Although Allstate has the steepest premium on our list, college students may be able to apply discounts to bring down the cost of its auto insurance. College students who can maintain a GPA of at least 2.7 may qualify for a good student discount, which is more generous than many other insurers’ good student discount qualifications. If your young driver is attending school at least 100 miles from their primary residence, they may also be eligible for a distant student discount. The company’s Bankrate Score was impacted negatively by its high premiums and high number of NAIC complaints. However, it gained points for its A+ (Excellent) AM Best financial strength rating and user-friendly policy management.

Perks Drawbacks
Money-saving programs such as Smart Student and teenSMART available Highest premiums for full coverage insurance on our list
Distant student discount available Second-lowest Bankrate Score on our list

Learn more: Allstate insurance review

Farmers | Bankrate Score 3.8 out of 5

Why we picked this carrier: Farmers offers several discount opportunities to students.

Parents with 18-year-old college students on their policy pay an average of $2,584 for their insurance each year with Farmers with a student discount applied. Farmers also offers a youthful driver discount for anyone under 25 who is a child or grandchild of a current policyholder. Before purchasing a policy with Farmers, consider that the company received the lowest Bankrate Score on our list. While Farmers scored well in terms of mobile app and policy management, the company lost points for having higher-than-average premiums.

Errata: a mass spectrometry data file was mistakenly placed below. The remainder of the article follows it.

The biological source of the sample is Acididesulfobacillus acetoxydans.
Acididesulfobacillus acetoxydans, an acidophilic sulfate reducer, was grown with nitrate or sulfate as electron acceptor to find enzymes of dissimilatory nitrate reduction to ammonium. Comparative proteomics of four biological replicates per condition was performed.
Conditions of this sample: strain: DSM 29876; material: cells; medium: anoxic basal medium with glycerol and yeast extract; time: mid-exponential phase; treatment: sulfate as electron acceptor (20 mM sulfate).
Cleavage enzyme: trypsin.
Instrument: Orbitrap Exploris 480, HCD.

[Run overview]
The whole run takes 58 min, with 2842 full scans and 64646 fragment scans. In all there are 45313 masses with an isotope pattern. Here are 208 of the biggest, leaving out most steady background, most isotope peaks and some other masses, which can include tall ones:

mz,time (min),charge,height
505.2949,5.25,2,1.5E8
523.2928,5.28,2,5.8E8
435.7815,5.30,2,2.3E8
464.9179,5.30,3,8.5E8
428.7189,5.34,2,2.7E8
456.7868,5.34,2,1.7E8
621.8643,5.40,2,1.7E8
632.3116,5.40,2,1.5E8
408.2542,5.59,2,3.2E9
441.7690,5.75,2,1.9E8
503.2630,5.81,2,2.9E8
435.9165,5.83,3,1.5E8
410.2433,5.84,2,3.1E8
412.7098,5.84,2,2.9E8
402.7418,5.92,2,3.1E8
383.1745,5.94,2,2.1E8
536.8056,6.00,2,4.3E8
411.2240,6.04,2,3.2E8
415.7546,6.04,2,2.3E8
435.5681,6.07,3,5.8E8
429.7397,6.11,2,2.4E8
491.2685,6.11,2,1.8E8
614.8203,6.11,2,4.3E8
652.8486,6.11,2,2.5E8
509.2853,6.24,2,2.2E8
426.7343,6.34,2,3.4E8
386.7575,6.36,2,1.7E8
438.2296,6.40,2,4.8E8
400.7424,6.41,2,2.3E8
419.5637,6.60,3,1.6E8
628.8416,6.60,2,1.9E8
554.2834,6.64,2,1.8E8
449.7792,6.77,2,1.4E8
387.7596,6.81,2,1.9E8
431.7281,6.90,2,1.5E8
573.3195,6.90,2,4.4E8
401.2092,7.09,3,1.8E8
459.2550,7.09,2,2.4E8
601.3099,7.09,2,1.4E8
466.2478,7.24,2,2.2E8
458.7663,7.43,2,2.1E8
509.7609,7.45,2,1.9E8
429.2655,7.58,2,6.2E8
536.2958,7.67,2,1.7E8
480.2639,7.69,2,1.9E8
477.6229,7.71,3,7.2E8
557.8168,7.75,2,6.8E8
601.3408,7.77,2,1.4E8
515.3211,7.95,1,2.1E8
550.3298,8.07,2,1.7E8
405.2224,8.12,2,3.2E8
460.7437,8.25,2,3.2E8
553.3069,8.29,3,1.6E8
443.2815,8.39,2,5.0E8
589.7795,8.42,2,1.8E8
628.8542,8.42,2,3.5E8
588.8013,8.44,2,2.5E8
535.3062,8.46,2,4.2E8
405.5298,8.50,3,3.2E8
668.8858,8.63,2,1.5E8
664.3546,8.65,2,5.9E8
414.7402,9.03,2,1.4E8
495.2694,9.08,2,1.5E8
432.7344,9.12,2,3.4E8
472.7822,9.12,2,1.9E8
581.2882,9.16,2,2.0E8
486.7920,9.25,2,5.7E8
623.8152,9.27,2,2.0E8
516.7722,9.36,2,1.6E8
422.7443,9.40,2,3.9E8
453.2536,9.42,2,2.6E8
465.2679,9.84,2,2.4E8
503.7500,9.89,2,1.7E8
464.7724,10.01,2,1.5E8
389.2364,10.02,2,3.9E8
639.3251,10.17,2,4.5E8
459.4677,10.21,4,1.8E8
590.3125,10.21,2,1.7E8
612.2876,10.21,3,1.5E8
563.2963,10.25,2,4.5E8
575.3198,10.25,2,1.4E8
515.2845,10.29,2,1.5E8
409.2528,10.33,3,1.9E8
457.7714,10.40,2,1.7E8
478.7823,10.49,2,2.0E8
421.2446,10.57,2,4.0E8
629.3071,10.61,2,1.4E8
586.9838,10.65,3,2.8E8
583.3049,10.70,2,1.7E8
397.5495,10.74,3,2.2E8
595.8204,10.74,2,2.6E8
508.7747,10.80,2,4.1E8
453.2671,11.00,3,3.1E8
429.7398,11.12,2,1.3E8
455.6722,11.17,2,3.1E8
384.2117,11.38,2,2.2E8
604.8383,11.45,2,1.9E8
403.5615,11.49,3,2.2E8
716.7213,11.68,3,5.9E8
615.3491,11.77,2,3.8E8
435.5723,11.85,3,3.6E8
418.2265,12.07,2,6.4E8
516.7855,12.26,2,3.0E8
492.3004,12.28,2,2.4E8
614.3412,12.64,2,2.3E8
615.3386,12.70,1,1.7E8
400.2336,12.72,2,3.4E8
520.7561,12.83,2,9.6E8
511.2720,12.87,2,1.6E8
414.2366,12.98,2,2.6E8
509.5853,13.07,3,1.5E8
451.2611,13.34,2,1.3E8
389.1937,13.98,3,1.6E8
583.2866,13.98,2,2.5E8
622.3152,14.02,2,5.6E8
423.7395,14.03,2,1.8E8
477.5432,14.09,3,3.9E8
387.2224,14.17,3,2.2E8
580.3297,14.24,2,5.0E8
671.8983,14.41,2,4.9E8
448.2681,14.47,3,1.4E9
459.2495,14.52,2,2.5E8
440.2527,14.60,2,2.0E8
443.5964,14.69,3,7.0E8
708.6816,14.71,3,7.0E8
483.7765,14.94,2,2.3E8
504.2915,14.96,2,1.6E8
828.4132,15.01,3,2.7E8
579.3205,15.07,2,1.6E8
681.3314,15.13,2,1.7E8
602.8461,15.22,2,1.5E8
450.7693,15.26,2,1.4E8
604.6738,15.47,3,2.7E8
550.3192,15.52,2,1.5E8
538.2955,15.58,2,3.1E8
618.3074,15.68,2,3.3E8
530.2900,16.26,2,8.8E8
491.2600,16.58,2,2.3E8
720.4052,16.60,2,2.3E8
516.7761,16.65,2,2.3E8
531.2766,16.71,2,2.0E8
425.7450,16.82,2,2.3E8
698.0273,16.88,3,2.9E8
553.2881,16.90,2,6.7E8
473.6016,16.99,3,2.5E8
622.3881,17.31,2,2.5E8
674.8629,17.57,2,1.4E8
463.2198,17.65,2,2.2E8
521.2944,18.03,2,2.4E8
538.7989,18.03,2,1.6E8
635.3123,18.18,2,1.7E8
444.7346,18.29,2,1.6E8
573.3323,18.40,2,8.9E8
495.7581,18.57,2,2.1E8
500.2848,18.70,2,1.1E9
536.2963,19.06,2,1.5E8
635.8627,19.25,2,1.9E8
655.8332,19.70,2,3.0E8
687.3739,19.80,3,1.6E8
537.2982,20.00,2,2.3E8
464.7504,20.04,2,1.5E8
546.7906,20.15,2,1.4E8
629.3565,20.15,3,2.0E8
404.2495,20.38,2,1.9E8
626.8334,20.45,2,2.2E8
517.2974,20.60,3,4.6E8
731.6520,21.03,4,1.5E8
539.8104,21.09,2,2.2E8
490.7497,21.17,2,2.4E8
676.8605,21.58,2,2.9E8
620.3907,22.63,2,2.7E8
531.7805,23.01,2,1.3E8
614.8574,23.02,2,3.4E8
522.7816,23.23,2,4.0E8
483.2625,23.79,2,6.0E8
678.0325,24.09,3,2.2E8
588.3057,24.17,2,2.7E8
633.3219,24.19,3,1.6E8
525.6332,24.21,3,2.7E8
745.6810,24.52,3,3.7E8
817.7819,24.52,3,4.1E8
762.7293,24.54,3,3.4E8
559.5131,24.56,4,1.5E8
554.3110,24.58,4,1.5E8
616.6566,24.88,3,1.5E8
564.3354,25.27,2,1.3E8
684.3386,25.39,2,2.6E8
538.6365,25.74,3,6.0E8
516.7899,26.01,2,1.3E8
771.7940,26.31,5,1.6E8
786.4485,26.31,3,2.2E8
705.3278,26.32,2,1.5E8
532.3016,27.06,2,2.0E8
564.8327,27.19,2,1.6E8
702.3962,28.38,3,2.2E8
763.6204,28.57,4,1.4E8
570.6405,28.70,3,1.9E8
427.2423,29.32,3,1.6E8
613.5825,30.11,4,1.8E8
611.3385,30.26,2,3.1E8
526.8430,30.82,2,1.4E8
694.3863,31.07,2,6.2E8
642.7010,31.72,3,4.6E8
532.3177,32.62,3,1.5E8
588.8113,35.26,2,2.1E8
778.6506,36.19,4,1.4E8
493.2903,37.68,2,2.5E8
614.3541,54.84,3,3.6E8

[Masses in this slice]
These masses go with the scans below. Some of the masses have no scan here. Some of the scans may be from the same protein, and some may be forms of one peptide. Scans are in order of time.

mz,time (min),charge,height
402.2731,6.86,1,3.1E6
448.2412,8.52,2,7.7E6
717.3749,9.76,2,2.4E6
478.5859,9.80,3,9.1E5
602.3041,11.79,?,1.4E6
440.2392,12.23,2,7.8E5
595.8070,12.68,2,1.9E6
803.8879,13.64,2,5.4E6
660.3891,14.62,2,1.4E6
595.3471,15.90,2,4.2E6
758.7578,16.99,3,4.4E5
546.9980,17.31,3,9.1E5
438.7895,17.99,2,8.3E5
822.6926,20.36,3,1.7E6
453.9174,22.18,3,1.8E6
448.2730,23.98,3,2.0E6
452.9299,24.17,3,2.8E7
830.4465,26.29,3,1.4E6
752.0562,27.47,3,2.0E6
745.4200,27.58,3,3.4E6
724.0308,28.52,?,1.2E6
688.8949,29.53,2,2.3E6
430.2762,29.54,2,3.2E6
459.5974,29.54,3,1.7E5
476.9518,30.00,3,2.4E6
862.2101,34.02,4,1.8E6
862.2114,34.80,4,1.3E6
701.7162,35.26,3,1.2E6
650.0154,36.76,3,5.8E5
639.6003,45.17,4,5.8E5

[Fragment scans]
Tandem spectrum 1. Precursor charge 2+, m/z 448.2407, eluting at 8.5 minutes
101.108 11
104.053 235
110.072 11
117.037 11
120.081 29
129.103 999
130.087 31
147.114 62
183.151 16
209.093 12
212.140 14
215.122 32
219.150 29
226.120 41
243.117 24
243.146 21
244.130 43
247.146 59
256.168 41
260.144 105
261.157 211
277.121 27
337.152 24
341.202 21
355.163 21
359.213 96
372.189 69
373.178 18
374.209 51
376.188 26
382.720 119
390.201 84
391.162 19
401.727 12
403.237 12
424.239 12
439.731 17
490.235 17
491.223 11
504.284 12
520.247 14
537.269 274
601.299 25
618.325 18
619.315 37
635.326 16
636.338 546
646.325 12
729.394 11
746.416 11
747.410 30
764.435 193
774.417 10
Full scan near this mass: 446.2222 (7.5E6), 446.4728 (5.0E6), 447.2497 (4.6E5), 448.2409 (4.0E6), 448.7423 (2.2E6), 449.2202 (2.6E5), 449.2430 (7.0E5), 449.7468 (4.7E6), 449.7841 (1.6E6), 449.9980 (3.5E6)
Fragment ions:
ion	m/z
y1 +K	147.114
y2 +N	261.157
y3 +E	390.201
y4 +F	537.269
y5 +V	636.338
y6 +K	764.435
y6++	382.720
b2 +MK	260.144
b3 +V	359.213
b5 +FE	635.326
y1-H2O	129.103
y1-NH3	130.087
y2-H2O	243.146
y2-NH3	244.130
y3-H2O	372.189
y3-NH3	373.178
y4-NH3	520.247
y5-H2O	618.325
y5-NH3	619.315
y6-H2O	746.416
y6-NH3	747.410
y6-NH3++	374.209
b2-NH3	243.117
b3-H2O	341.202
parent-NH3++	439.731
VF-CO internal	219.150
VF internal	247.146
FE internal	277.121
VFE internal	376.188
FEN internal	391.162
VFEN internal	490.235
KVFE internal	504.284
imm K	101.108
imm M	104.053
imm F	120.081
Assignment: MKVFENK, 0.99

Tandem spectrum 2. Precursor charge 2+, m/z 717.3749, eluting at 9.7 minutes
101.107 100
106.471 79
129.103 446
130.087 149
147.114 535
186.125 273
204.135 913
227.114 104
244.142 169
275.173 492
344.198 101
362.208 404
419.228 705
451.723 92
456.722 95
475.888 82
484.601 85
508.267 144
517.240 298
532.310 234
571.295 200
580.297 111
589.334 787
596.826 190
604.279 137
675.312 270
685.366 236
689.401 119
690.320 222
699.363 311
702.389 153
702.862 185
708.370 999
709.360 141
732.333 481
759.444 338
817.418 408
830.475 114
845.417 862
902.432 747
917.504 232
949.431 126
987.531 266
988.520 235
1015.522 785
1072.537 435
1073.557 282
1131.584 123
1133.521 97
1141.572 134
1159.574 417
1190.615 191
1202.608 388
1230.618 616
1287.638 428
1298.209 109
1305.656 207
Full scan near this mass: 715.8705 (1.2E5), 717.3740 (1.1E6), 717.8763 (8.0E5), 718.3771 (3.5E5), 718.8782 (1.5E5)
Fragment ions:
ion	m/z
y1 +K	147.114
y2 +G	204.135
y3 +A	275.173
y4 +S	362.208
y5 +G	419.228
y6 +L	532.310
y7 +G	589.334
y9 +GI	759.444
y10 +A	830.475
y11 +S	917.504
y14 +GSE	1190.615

Perks Drawbacks
Students who make the dean’s list or honor roll may be able to save. Second-highest full coverage premium on our list for 18-year-olds on their own policy
Several student and young driver discounts available, such as the Youthful Driver discount Higher number of customer complaints filed with the NAIC

Learn more: Farmers insurance review

What do parents need to know about insuring a college student?

Before sending your child off to college, it may be helpful to go over these car insurance best practices.

  • Decide whether or not to keep your college student on your policy. Keeping your college student on the household car insurance policy is typically the cheapest option and will likely be required by your car insurance company. Likewise, if a parent and a student jointly own a car, the college student may be required to stay on the family insurance policy. If a college student owns their vehicle, they must have auto insurance in their name.
  • Let your insurance provider know when your child starts college. If your student does not take a car with them to college, you could ask your insurer to see if you are eligible for a distant student discount. If your student will not drive at college, it is likely still a good idea to keep them on your auto policy. If they are uninsured, that lapse of coverage may result in higher rates when they are ready to drive later.